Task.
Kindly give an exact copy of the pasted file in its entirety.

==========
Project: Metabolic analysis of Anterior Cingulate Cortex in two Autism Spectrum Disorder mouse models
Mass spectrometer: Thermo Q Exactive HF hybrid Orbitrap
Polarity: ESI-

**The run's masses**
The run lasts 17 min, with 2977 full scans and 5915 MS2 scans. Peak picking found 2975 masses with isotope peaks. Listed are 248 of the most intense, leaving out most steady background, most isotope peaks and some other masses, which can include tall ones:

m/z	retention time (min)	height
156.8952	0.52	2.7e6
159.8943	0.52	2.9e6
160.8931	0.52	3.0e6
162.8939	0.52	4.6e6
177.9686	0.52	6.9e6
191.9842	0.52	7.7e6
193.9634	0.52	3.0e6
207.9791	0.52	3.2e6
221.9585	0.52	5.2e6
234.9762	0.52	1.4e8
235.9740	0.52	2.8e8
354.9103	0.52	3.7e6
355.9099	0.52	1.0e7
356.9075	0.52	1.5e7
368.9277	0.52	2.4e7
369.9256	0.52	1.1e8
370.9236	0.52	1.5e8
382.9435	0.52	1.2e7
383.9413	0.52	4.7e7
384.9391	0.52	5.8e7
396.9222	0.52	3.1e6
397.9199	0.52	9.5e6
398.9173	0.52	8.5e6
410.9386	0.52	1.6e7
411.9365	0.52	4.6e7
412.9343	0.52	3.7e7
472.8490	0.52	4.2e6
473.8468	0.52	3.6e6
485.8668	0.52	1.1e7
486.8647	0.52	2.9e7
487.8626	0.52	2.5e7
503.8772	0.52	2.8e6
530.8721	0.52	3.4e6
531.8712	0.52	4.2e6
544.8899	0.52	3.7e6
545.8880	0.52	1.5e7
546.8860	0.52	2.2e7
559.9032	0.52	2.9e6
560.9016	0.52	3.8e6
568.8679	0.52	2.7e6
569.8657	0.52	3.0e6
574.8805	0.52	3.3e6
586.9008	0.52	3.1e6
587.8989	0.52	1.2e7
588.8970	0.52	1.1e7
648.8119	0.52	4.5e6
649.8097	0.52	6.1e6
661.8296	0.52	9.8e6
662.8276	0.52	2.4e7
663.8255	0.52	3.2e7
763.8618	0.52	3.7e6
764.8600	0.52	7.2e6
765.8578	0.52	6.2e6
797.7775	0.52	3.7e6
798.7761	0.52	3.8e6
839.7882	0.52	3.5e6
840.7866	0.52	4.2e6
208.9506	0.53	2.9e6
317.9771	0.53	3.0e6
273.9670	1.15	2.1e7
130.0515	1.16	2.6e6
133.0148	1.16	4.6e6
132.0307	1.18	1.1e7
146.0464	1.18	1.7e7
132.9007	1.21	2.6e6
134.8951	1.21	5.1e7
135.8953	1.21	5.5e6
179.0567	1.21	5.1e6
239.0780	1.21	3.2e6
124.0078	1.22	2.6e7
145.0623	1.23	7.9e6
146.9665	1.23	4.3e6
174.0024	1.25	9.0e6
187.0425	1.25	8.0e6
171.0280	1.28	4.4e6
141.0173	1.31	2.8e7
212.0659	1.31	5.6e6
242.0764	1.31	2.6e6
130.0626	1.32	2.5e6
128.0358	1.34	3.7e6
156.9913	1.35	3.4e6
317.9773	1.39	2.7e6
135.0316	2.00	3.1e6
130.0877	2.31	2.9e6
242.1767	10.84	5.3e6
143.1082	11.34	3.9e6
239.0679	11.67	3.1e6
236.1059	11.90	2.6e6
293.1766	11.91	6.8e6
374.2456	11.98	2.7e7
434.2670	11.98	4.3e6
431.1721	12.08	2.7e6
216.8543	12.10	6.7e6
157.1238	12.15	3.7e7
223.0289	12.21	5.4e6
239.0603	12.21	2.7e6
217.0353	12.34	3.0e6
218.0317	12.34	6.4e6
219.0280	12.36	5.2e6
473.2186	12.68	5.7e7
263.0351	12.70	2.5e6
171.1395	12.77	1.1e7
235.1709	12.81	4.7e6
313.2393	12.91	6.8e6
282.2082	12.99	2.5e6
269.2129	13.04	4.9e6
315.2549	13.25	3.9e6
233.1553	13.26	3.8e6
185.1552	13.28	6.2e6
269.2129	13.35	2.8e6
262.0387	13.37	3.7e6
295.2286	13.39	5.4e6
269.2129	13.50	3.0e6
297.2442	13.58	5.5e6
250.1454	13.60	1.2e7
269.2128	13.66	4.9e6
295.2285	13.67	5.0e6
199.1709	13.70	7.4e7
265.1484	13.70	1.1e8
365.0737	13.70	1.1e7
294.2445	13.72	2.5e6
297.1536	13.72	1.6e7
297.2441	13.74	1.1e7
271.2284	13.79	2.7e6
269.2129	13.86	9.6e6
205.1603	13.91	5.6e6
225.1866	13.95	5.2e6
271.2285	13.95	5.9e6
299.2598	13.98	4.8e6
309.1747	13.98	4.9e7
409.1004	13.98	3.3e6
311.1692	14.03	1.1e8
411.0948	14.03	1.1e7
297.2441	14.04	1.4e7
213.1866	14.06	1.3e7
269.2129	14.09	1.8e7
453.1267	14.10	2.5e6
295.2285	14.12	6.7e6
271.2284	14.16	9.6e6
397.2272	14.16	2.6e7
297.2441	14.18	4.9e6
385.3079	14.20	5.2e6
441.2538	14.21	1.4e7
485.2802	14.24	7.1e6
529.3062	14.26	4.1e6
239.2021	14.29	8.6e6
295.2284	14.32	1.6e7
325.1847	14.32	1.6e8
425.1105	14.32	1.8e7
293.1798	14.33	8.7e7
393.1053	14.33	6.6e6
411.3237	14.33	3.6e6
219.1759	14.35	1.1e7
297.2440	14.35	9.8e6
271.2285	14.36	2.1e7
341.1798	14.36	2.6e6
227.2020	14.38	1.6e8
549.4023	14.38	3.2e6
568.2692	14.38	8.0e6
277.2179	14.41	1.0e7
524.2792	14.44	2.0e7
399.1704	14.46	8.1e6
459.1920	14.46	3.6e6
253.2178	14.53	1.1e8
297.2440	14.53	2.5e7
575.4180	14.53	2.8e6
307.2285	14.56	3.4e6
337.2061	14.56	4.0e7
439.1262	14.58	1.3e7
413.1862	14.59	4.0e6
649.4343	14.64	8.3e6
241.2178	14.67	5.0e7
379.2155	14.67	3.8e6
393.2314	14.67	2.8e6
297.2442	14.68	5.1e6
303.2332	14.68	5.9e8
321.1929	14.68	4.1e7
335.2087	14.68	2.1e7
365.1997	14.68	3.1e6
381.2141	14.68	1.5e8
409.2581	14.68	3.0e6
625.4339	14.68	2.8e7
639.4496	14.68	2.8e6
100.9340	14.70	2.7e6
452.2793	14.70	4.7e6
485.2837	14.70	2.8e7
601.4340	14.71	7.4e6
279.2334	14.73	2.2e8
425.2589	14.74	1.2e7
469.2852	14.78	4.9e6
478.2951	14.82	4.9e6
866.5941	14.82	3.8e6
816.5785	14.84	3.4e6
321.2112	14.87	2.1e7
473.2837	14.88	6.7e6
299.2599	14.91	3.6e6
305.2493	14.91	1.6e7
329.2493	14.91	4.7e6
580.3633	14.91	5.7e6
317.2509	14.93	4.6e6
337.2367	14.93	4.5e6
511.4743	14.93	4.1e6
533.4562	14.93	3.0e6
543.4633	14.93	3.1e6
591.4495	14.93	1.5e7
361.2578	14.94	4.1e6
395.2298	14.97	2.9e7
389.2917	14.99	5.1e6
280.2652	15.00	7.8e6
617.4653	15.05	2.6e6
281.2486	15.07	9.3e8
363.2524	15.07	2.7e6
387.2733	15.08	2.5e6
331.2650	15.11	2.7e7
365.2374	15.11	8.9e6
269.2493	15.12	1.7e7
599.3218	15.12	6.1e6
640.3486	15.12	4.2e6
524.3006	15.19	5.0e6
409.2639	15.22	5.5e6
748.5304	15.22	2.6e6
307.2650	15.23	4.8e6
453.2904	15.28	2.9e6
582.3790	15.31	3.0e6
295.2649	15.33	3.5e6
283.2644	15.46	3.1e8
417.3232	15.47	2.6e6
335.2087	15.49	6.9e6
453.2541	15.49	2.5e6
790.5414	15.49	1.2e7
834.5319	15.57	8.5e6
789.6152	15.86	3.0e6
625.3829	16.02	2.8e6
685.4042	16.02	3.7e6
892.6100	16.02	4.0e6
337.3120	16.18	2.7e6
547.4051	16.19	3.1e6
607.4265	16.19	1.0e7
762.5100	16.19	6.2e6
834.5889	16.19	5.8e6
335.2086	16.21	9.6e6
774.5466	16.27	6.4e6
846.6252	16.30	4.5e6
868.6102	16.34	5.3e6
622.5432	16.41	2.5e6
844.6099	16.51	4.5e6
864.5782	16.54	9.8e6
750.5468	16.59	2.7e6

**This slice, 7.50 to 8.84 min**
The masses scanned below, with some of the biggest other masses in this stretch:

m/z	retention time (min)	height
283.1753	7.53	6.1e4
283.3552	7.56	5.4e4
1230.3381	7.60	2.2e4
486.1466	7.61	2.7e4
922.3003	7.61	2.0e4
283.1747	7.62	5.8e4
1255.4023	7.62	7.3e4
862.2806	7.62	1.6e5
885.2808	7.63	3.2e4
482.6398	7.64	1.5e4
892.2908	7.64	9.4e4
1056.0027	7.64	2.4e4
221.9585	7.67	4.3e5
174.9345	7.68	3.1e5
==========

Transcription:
Project: Metabolic analysis of Anterior Cingulate Cortex in two Autism Spectrum Disorder mouse models
Mass spectrometer: Thermo Q Exactive HF hybrid Orbitrap
Polarity: ESI-

**The run's masses**
The run lasts 17 min, with 2977 full scans and 5915 MS2 scans. Peak picking found 2975 masses with isotope peaks. Listed are 248 of the most intense, leaving out most steady background, most isotope peaks and some other masses, which can include tall ones:

m/z	retention time (min)	height
156.8952	0.52	2.7e6
159.8943	0.52	2.9e6
160.8931	0.52	3.0e6
162.8939	0.52	4.6e6
177.9686	0.52	6.9e6
191.9842	0.52	7.7e6
193.9634	0.52	3.0e6
207.9791	0.52	3.2e6
221.9585	0.52	5.2e6
234.9762	0.52	1.4e8
235.9740	0.52	2.8e8
354.9103	0.52	3.7e6
355.9099	0.52	1.0e7
356.9075	0.52	1.5e7
368.9277	0.52	2.4e7
369.9256	0.52	1.1e8
370.9236	0.52	1.5e8
382.9435	0.52	1.2e7
383.9413	0.52	4.7e7
384.9391	0.52	5.8e7
396.9222	0.52	3.1e6
397.9199	0.52	9.5e6
398.9173	0.52	8.5e6
410.9386	0.52	1.6e7
411.9365	0.52	4.6e7
412.9343	0.52	3.7e7
472.8490	0.52	4.2e6
473.8468	0.52	3.6e6
485.8668	0.52	1.1e7
486.8647	0.52	2.9e7
487.8626	0.52	2.5e7
503.8772	0.52	2.8e6
530.8721	0.52	3.4e6
531.8712	0.52	4.2e6
544.8899	0.52	3.7e6
545.8880	0.52	1.5e7
546.8860	0.52	2.2e7
559.9032	0.52	2.9e6
560.9016	0.52	3.8e6
568.8679	0.52	2.7e6
569.8657	0.52	3.0e6
574.8805	0.52	3.3e6
586.9008	0.52	3.1e6
587.8989	0.52	1.2e7
588.8970	0.52	1.1e7
648.8119	0.52	4.5e6
649.8097	0.52	6.1e6
661.8296	0.52	9.8e6
662.8276	0.52	2.4e7
663.8255	0.52	3.2e7
763.8618	0.52	3.7e6
764.8600	0.52	7.2e6
765.8578	0.52	6.2e6
797.7775	0.52	3.7e6
798.7761	0.52	3.8e6
839.7882	0.52	3.5e6
840.7866	0.52	4.2e6
208.9506	0.53	2.9e6
317.9771	0.53	3.0e6
273.9670	1.15	2.1e7
130.0515	1.16	2.6e6
133.0148	1.16	4.6e6
132.0307	1.18	1.1e7
146.0464	1.18	1.7e7
132.9007	1.21	2.6e6
134.8951	1.21	5.1e7
135.8953	1.21	5.5e6
179.0567	1.21	5.1e6
239.0780	1.21	3.2e6
124.0078	1.22	2.6e7
145.0623	1.23	7.9e6
146.9665	1.23	4.3e6
174.0024	1.25	9.0e6
187.0425	1.25	8.0e6
171.0280	1.28	4.4e6
141.0173	1.31	2.8e7
212.0659	1.31	5.6e6
242.0764	1.31	2.6e6
130.0626	1.32	2.5e6
128.0358	1.34	3.7e6
156.9913	1.35	3.4e6
317.9773	1.39	2.7e6
135.0316	2.00	3.1e6
130.0877	2.31	2.9e6
242.1767	10.84	5.3e6
143.1082	11.34	3.9e6
239.0679	11.67	3.1e6
236.1059	11.90	2.6e6
293.1766	11.91	6.8e6
374.2456	11.98	2.7e7
434.2670	11.98	4.3e6
431.1721	12.08	2.7e6
216.8543	12.10	6.7e6
157.1238	12.15	3.7e7
223.0289	12.21	5.4e6
239.0603	12.21	2.7e6
217.0353	12.34	3.0e6
218.0317	12.34	6.4e6
219.0280	12.36	5.2e6
473.2186	12.68	5.7e7
263.0351	12.70	2.5e6
171.1395	12.77	1.1e7
235.1709	12.81	4.7e6
313.2393	12.91	6.8e6
282.2082	12.99	2.5e6
269.2129	13.04	4.9e6
315.2549	13.25	3.9e6
233.1553	13.26	3.8e6
185.1552	13.28	6.2e6
269.2129	13.35	2.8e6
262.0387	13.37	3.7e6
295.2286	13.39	5.4e6
269.2129	13.50	3.0e6
297.2442	13.58	5.5e6
250.1454	13.60	1.2e7
269.2128	13.66	4.9e6
295.2285	13.67	5.0e6
199.1709	13.70	7.4e7
265.1484	13.70	1.1e8
365.0737	13.70	1.1e7
294.2445	13.72	2.5e6
297.1536	13.72	1.6e7
297.2441	13.74	1.1e7
271.2284	13.79	2.7e6
269.2129	13.86	9.6e6
205.1603	13.91	5.6e6
225.1866	13.95	5.2e6
271.2285	13.95	5.9e6
299.2598	13.98	4.8e6
309.1747	13.98	4.9e7
409.1004	13.98	3.3e6
311.1692	14.03	1.1e8
411.0948	14.03	1.1e7
297.2441	14.04	1.4e7
213.1866	14.06	1.3e7
269.2129	14.09	1.8e7
453.1267	14.10	2.5e6
295.2285	14.12	6.7e6
271.2284	14.16	9.6e6
397.2272	14.16	2.6e7
297.2441	14.18	4.9e6
385.3079	14.20	5.2e6
441.2538	14.21	1.4e7
485.2802	14.24	7.1e6
529.3062	14.26	4.1e6
239.2021	14.29	8.6e6
295.2284	14.32	1.6e7
325.1847	14.32	1.6e8
425.1105	14.32	1.8e7
293.1798	14.33	8.7e7
393.1053	14.33	6.6e6
411.3237	14.33	3.6e6
219.1759	14.35	1.1e7
297.2440	14.35	9.8e6
271.2285	14.36	2.1e7
341.1798	14.36	2.6e6
227.2020	14.38	1.6e8
549.4023	14.38	3.2e6
568.2692	14.38	8.0e6
277.2179	14.41	1.0e7
524.2792	14.44	2.0e7
399.1704	14.46	8.1e6
459.1920	14.46	3.6e6
253.2178	14.53	1.1e8
297.2440	14.53	2.5e7
575.4180	14.53	2.8e6
307.2285	14.56	3.4e6
337.2061	14.56	4.0e7
439.1262	14.58	1.3e7
413.1862	14.59	4.0e6
649.4343	14.64	8.3e6
241.2178	14.67	5.0e7
379.2155	14.67	3.8e6
393.2314	14.67	2.8e6
297.2442	14.68	5.1e6
303.2332	14.68	5.9e8
321.1929	14.68	4.1e7
335.2087	14.68	2.1e7
365.1997	14.68	3.1e6
381.2141	14.68	1.5e8
409.2581	14.68	3.0e6
625.4339	14.68	2.8e7
639.4496	14.68	2.8e6
100.9340	14.70	2.7e6
452.2793	14.70	4.7e6
485.2837	14.70	2.8e7
601.4340	14.71	7.4e6
279.2334	14.73	2.2e8
425.2589	14.74	1.2e7
469.2852	14.78	4.9e6
478.2951	14.82	4.9e6
866.5941	14.82	3.8e6
816.5785	14.84	3.4e6
321.2112	14.87	2.1e7
473.2837	14.88	6.7e6
299.2599	14.91	3.6e6
305.2493	14.91	1.6e7
329.2493	14.91	4.7e6
580.3633	14.91	5.7e6
317.2509	14.93	4.6e6
337.2367	14.93	4.5e6
511.4743	14.93	4.1e6
533.4562	14.93	3.0e6
543.4633	14.93	3.1e6
591.4495	14.93	1.5e7
361.2578	14.94	4.1e6
395.2298	14.97	2.9e7
389.2917	14.99	5.1e6
280.2652	15.00	7.8e6
617.4653	15.05	2.6e6
281.2486	15.07	9.3e8
363.2524	15.07	2.7e6
387.2733	15.08	2.5e6
331.2650	15.11	2.7e7
365.2374	15.11	8.9e6
269.2493	15.12	1.7e7
599.3218	15.12	6.1e6
640.3486	15.12	4.2e6
524.3006	15.19	5.0e6
409.2639	15.22	5.5e6
748.5304	15.22	2.6e6
307.2650	15.23	4.8e6
453.2904	15.28	2.9e6
582.3790	15.31	3.0e6
295.2649	15.33	3.5e6
283.2644	15.46	3.1e8
417.3232	15.47	2.6e6
335.2087	15.49	6.9e6
453.2541	15.49	2.5e6
790.5414	15.49	1.2e7
834.5319	15.57	8.5e6
789.6152	15.86	3.0e6
625.3829	16.02	2.8e6
685.4042	16.02	3.7e6
892.6100	16.02	4.0e6
337.3120	16.18	2.7e6
547.4051	16.19	3.1e6
607.4265	16.19	1.0e7
762.5100	16.19	6.2e6
834.5889	16.19	5.8e6
335.2086	16.21	9.6e6
774.5466	16.27	6.4e6
846.6252	16.30	4.5e6
868.6102	16.34	5.3e6
622.5432	16.41	2.5e6
844.6099	16.51	4.5e6
864.5782	16.54	9.8e6
750.5468	16.59	2.7e6

**This slice, 7.50 to 8.84 min**
The masses scanned below, with some of the biggest other masses in this stretch:

m/z	retention time (min)	height
283.1753	7.53	6.1e4
283.3552	7.56	5.4e4
1230.3381	7.60	2.2e4
486.1466	7.61	2.7e4
922.3003	7.61	2.0e4
283.1747	7.62	5.8e4
1255.4023	7.62	7.3e4
862.2806	7.62	1.6e5
885.2808	7.63	3.2e4
482.6398	7.64	1.5e4
892.2908	7.64	9.4e4
1056.0027	7.64	2.4e4
221.9585	7.67	4.3e5
174.9345	7.68	3.1e5